Columbine: 10 years later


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Update: A comment by a reader of the daily blah blah and a post by security expert Bruce Schneier that anyone should read. I believe that they present the same point: no matter what security measures schools take, in the end it is the school community that will solve the problem of violence./Update

Today (April 20th) marks the 10th anniversary of the Columbine High School massacre. Twelve innocent students, one teacher were killed, more than 20 were injured by two heavily armed Columbine students (before the pair shot themselves) in what became the worst school-based crime in the United States. Since then, more school-based mass killings have occured, and the BBC has an interesting (though outdated) chronology of events.

Most news outlets have carried reports and memorials for the tragic events. A partial (and incomplete) list follows:

Ten years later, the question remains unanswered: “How do you prevent such an event from happening?” In an earlier posting, I had suggested that the answer may lie in both the home and the school, both functioning/working together, side by side for the benefit and welfare of the children and the greater school community, but even this bonding may not be enough in socially turbulent times.

What do you think? Please leave a comment.

I.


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when sysadmins ruled the earth

You must read “When Sysadmins Ruled the Earth” (link to full story text), a fantastic, and scary, and grab-you-by-the-throat, and not-want-to-let-it-until-it’s-over story authored by Cory Doctorow.  As Cory writes in his site, he started writing the story just as London was being bombed by terrorists in July 2005.  The story chronicles a doomsday scenario of end-of-the-world apocalypse, with massive attacks and counterattacks (everyone against everyone else) and the attempt of Toronto based sysadmins to keep their servers up and running in the midst of the attack.  The rebuilding of the democratic process, the first cyber elections, the restoration of life are all blended together.  The story earned the 2007 Locus Award for best novelette.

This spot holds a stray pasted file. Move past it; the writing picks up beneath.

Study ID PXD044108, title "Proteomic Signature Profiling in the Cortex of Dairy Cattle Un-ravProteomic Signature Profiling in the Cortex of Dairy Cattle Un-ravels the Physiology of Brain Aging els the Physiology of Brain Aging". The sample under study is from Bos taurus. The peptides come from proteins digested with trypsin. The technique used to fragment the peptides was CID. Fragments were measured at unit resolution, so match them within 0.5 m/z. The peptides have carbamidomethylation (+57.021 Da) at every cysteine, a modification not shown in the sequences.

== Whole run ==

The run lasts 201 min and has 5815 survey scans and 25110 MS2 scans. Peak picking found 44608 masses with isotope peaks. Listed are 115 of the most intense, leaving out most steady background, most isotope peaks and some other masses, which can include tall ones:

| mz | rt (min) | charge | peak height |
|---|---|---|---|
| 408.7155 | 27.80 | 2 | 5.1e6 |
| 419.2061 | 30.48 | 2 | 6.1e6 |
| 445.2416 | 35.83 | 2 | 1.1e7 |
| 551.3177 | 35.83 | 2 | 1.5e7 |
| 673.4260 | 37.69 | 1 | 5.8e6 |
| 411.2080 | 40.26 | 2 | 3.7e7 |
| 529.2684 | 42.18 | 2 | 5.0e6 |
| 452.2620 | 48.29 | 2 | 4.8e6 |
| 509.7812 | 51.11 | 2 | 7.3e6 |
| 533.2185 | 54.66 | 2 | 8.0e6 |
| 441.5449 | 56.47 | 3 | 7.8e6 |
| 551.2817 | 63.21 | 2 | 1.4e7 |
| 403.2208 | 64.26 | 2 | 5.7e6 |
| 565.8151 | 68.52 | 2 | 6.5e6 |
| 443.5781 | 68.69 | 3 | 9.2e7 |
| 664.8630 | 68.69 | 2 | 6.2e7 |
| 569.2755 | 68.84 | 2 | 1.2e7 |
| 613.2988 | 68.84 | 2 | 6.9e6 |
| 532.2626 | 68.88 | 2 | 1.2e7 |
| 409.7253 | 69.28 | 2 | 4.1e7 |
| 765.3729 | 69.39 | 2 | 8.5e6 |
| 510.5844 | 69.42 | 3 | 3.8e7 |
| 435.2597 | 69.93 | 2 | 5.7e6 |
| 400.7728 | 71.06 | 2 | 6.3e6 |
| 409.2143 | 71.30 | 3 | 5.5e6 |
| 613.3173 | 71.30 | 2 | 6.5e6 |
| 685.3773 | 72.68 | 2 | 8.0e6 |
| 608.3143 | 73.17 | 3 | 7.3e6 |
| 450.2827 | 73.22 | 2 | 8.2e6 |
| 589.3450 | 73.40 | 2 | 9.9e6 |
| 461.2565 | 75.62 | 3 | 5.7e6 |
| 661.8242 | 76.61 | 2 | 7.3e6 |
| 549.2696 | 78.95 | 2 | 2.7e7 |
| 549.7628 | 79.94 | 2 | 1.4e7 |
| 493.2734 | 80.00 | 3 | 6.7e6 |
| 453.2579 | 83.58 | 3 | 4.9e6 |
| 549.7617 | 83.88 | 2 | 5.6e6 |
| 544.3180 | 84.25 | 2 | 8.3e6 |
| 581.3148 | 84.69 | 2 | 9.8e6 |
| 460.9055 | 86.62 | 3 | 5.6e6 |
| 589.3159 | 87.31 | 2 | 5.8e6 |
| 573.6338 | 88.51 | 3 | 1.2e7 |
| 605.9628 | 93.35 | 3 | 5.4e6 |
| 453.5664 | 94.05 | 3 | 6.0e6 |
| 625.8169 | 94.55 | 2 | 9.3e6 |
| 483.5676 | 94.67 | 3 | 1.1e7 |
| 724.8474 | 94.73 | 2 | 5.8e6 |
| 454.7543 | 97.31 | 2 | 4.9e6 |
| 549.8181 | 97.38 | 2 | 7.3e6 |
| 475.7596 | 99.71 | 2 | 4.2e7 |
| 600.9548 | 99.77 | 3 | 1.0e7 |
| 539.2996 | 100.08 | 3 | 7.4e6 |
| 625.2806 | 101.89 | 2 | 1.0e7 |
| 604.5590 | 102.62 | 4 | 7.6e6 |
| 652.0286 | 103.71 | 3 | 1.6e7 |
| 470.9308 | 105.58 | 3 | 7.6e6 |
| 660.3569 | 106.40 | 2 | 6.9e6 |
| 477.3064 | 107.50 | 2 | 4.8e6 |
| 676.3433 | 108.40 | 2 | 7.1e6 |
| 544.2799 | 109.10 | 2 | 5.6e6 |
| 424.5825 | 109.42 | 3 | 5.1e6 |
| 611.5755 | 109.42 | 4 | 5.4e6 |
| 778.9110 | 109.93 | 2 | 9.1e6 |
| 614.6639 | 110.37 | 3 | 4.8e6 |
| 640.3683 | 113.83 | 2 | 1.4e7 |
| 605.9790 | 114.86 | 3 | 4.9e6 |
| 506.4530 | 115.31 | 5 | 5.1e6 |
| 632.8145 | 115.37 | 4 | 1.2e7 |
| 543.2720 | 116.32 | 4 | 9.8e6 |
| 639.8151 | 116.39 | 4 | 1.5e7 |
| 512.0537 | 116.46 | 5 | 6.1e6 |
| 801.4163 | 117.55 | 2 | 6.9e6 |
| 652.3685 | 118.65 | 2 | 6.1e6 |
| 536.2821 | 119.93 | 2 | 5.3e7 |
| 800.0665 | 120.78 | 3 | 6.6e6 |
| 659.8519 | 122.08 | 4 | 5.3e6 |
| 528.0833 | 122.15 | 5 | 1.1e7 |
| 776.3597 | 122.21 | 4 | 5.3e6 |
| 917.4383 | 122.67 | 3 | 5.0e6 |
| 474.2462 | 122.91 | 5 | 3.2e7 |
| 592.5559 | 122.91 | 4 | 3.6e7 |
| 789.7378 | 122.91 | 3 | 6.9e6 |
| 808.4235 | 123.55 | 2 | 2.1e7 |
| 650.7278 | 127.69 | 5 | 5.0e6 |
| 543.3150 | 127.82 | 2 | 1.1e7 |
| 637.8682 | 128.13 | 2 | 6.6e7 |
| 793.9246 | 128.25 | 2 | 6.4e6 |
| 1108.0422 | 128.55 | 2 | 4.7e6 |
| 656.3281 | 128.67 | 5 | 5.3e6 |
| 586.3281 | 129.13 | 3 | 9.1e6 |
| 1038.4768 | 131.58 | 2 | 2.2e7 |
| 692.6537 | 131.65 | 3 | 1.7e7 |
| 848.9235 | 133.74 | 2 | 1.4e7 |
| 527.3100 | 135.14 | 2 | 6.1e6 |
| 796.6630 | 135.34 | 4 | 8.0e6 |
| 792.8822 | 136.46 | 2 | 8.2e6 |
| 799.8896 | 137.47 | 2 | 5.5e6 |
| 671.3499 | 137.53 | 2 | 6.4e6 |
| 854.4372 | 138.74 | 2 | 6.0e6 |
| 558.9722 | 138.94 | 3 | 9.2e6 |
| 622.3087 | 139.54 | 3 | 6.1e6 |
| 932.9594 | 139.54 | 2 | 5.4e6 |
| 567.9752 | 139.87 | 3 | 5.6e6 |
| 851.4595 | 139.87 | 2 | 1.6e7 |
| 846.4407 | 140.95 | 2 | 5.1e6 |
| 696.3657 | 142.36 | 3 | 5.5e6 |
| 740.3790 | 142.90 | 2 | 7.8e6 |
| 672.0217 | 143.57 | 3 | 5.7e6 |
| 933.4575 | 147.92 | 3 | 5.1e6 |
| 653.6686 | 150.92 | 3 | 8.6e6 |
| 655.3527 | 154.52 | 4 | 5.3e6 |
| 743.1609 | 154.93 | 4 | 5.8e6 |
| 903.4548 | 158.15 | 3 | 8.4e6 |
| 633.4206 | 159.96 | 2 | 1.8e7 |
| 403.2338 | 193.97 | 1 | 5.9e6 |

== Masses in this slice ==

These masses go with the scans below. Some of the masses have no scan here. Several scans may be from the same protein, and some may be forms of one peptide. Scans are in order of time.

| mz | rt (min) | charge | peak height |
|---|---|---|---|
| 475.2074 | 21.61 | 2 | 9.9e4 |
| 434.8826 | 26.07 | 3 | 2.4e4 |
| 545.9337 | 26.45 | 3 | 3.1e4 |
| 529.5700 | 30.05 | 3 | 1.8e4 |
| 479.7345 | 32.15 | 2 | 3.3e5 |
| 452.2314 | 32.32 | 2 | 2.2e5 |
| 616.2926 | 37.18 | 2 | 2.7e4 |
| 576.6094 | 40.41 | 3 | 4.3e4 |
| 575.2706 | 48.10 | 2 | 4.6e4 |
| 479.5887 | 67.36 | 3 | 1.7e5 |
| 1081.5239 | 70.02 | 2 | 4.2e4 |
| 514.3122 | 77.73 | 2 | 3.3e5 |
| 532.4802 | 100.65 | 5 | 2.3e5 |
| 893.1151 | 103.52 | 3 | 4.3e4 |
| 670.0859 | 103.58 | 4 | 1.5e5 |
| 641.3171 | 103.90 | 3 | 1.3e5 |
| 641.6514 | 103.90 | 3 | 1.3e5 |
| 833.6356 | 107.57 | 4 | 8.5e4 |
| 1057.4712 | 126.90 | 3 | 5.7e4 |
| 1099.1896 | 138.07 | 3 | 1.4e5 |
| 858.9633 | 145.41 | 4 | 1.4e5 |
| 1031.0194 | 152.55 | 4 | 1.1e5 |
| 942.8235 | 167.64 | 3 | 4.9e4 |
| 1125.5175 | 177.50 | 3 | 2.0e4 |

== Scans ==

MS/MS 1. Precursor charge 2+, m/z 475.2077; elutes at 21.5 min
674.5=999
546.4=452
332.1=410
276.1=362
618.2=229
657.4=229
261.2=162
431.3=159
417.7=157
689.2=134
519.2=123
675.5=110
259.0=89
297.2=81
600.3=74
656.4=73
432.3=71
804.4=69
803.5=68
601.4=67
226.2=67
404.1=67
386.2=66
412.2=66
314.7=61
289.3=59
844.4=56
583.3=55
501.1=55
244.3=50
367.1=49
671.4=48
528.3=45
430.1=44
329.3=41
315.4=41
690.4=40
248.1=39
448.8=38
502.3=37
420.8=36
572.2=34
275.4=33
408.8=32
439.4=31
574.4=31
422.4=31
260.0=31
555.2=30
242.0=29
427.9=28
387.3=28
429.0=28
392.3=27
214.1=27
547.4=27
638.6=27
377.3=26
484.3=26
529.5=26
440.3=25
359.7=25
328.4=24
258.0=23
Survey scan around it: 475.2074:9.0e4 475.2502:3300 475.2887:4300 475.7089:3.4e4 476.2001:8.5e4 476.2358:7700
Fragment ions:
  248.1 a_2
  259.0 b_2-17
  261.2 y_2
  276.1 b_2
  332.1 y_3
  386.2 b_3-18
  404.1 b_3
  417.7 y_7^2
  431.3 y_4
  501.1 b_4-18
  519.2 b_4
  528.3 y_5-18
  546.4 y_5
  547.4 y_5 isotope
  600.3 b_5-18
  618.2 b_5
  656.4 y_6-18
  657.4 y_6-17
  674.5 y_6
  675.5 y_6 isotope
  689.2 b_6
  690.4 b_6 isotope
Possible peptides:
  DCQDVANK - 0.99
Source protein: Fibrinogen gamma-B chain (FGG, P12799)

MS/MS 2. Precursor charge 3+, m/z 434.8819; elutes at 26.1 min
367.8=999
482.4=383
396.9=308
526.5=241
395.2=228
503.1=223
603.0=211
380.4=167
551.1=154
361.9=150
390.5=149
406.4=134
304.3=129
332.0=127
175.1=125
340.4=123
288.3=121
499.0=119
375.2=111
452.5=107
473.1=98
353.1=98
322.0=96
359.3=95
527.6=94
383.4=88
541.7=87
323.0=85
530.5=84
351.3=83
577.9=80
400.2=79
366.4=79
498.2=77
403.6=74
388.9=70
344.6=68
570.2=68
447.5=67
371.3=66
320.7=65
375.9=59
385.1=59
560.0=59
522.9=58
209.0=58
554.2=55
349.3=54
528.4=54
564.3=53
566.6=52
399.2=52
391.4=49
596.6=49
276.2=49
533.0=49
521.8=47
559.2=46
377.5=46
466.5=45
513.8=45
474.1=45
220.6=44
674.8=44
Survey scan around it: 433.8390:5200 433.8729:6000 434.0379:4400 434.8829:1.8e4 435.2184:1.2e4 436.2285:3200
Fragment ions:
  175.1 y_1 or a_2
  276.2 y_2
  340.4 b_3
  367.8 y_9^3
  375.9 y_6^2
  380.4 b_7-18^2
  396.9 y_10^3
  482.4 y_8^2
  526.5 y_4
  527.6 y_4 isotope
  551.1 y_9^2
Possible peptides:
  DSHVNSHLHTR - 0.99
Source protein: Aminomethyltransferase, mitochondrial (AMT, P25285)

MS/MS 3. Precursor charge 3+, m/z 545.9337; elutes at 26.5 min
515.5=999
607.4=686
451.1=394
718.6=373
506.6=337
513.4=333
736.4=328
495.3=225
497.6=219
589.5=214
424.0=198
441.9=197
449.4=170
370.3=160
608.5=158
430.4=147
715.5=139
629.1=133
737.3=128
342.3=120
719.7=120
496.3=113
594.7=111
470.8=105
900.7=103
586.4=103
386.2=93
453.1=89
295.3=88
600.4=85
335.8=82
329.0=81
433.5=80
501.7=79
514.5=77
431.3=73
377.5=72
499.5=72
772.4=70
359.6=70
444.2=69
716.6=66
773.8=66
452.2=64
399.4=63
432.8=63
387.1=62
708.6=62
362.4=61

My favorite excerpt:

“I’ve got a 486 downstairs with over five years of uptime. It’s going to break my heart to reboot it.”
“What the everlasting shit do you use a 486 for?”
“Nothing. But who shuts down a machine with five years uptime? That’s like euthanizing your grandmother.”

Please visit and read the story.

I.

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Fuddenheim

An absolutely hilarious story about a little war going on “… in the small town of Fuddenheim”, this is a story (in allegoric language) of the opensource movement and a well known Corporation located somewhere in the northwest of the US.

Read more of the story of Rinus Poortvliet, Omnifast GmbH, Linexx eV and more, here

I.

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Legends of the fall

It was sad to watch a great player like Zidane end his career in such a low note last night at the final game against Italy.
Perhaps, his send-off was part of the reason team France could not score an extra goal and take the trophy home.

Passions run high during the game, emotions can make you say and do things you will regret afterwards.

Anyway, he will always be remembered for his total contribution to modern football and not just one mindless action.

Adieu, Zizou. Merci!

I.
PS. More on ubuntu in a new P4 box in an upcoming posting.

Save the Internet : Support the Campaign

I was reading Wil Wheaton’s excellent blog this morning and came across this amazing posting about Net Neutrality Basically, a scheme to transform the entire internet into categories based on fees and moneys paid to and from players who have money. You have money, your site gets preferrential treatment. You don’t have money to pay, your site gets lost in the great internet highway.

As we speak, the bigg telecommunication corporations are trying to push legislation through the U.S. Congress. If approved, the visibility of a website on the internet may be controlled by how much the website owner can dole out. I believe that this development is of greater interest and does not affect only the sites/users in the US, rather it affects all of us. I would strongly urge everyone to display the following image as a sign of protest. Also, to write even briefly about this event. And if in the US, to contact their local representative and voice their disagreement.

The Internet is, probably, one of the largest learning tools. As an educator and information consumer, I often rely on information sources which may not be available to me here in my corner of the world. I don’t want to be excluded from various libraries, academic consortia, publishers, etc. because someone else has decided so without my consent.

Take action. Now is the time to keep the internet free and neutral

IKD